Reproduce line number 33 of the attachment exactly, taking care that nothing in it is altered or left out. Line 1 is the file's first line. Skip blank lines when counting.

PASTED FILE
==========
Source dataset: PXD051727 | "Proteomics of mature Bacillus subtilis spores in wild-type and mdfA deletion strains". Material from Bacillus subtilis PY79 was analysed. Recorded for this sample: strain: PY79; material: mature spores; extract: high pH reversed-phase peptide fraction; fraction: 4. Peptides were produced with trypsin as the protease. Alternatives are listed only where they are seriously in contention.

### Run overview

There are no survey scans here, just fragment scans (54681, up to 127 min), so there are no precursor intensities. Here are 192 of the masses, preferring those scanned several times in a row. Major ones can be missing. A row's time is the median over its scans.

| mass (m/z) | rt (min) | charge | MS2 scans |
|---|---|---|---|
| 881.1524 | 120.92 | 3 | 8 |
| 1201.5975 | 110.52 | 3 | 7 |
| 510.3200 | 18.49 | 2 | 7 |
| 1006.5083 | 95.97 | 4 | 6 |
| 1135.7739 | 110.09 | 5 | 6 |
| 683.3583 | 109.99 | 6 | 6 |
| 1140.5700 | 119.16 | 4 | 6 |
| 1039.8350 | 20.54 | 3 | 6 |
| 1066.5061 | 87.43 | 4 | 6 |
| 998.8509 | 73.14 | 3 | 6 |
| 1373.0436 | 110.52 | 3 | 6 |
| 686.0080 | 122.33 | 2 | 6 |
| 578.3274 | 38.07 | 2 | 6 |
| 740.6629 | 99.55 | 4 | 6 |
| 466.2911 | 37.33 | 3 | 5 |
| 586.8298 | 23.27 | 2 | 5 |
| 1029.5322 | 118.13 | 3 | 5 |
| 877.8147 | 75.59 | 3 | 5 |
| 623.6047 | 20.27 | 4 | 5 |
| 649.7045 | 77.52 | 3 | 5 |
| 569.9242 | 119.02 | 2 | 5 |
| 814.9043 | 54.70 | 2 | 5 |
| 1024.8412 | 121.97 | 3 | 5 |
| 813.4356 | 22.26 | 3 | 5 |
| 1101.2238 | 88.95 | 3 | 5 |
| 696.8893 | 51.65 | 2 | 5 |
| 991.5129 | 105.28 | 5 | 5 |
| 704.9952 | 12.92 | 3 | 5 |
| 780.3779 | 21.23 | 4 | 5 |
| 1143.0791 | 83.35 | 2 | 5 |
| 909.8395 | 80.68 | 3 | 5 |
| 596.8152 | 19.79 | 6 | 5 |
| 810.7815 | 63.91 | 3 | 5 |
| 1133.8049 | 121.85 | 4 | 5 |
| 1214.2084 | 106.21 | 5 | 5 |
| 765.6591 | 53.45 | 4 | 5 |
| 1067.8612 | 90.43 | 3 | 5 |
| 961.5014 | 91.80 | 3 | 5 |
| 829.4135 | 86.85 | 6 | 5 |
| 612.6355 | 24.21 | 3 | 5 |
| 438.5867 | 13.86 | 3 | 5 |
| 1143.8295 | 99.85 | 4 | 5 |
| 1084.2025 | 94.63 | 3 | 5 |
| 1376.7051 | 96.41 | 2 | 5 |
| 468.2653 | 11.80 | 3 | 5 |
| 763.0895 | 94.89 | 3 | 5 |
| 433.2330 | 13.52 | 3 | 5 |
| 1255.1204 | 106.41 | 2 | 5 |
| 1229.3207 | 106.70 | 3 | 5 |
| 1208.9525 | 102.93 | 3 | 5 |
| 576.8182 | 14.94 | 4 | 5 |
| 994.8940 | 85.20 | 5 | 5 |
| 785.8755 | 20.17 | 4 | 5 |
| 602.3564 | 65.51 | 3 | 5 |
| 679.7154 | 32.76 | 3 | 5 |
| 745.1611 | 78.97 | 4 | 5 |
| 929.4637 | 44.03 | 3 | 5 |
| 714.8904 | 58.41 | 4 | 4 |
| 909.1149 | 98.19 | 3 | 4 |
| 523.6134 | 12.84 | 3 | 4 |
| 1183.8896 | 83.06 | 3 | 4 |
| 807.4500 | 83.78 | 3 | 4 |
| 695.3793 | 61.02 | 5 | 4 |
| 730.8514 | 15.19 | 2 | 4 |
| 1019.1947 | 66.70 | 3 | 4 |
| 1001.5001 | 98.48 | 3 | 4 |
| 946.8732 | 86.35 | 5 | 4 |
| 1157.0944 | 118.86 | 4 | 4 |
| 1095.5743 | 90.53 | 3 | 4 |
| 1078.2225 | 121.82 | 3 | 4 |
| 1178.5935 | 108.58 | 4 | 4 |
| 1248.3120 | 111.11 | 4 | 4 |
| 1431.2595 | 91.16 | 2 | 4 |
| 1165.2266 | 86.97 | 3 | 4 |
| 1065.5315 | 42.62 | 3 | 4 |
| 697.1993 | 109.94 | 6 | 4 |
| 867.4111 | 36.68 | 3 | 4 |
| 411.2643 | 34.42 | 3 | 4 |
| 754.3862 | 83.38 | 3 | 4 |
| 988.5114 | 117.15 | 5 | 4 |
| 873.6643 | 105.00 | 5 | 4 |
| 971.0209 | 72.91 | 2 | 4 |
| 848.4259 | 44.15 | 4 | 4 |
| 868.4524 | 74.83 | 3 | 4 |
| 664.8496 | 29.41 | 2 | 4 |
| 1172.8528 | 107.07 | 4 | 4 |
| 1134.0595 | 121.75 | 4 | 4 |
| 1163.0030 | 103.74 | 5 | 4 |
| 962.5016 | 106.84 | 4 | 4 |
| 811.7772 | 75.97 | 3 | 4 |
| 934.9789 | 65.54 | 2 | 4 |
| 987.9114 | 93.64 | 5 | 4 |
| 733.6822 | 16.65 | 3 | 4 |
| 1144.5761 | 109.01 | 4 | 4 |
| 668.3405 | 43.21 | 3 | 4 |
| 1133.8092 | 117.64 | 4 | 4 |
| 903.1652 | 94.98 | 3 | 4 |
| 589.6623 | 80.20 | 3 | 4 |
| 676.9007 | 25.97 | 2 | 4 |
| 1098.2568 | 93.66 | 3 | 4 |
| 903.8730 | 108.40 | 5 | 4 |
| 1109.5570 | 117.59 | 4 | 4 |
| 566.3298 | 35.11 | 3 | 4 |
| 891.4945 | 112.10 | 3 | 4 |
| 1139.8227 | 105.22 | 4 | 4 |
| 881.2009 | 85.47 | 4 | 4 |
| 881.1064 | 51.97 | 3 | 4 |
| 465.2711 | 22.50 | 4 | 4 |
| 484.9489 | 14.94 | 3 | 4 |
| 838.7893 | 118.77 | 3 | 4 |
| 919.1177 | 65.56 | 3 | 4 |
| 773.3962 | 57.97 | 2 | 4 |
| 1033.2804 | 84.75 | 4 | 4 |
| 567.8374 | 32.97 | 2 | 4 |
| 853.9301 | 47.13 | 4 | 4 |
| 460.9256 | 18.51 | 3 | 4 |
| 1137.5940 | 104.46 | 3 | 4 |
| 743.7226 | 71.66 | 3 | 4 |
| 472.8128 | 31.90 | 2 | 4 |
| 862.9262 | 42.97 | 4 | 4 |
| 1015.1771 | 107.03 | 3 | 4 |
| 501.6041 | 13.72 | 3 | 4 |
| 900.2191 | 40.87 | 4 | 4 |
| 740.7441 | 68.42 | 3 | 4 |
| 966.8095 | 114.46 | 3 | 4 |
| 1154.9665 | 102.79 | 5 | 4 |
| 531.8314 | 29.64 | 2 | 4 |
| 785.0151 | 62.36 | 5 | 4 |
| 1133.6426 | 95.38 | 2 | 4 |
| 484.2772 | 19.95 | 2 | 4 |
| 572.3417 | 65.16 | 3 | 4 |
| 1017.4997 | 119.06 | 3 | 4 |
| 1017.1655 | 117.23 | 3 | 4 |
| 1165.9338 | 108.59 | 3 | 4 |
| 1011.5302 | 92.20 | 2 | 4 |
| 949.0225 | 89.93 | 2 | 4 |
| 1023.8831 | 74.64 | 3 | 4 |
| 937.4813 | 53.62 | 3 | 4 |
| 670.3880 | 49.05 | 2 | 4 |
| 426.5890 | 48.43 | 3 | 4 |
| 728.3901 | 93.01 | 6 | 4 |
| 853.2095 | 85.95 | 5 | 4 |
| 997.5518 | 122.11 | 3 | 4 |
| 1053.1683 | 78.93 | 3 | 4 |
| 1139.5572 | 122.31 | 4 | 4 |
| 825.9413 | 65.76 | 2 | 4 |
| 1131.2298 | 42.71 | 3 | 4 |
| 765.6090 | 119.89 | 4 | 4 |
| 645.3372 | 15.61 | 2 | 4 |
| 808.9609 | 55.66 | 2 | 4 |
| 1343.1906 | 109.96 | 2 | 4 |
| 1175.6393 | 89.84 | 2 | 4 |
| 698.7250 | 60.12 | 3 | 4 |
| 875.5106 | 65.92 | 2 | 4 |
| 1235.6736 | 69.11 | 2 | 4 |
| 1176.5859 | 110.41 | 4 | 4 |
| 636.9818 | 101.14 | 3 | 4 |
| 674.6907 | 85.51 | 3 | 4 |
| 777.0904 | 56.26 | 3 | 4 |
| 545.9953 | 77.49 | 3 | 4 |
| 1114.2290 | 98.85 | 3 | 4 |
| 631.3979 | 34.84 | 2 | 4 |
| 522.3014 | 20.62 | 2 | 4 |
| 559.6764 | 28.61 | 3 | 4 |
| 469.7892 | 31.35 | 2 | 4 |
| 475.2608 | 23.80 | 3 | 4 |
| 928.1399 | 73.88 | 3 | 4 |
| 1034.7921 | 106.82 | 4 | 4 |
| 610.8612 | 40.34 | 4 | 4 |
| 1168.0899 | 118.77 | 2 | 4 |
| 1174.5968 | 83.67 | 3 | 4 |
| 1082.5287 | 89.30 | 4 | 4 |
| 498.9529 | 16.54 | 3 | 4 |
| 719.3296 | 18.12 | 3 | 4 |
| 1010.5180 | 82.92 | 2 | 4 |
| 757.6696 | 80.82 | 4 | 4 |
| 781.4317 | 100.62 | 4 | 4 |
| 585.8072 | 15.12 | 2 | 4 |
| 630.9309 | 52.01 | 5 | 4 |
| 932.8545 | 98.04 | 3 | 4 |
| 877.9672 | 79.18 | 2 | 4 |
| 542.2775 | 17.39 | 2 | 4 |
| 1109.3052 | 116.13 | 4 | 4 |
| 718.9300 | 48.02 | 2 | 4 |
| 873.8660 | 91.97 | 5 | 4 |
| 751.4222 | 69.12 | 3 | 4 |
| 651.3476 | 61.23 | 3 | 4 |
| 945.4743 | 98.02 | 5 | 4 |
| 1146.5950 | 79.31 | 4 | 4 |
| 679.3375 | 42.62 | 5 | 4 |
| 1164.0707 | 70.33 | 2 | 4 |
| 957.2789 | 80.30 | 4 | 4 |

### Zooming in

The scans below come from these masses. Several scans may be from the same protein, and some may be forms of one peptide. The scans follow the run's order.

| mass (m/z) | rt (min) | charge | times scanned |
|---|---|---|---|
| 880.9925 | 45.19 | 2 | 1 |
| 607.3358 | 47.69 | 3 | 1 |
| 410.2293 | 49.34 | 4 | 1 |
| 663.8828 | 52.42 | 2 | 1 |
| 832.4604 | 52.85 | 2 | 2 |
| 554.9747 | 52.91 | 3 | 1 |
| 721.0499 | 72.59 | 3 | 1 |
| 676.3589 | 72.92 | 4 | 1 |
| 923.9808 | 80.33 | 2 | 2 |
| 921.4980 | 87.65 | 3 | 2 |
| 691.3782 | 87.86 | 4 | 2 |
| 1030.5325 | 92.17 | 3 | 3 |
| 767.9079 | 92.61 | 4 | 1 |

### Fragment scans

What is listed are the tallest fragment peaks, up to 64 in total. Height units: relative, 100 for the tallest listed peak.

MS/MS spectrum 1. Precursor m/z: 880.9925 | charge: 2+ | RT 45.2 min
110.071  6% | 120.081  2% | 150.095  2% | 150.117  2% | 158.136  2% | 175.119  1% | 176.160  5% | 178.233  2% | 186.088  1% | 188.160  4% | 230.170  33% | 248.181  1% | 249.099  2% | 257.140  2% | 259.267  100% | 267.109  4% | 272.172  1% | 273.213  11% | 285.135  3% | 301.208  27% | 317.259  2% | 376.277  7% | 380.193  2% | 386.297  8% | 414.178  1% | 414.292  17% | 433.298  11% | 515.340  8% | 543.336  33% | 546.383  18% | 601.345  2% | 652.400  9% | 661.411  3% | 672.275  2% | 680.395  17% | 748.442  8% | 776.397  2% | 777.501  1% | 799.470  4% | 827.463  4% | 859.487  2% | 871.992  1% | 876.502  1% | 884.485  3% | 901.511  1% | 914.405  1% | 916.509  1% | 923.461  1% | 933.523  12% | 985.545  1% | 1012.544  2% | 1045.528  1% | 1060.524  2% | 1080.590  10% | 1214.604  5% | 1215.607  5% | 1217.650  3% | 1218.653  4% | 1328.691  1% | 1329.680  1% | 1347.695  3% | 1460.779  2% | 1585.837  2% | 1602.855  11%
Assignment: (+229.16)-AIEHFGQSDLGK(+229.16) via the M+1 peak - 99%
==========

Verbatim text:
| 704.9952 | 12.92 | 3 | 5 |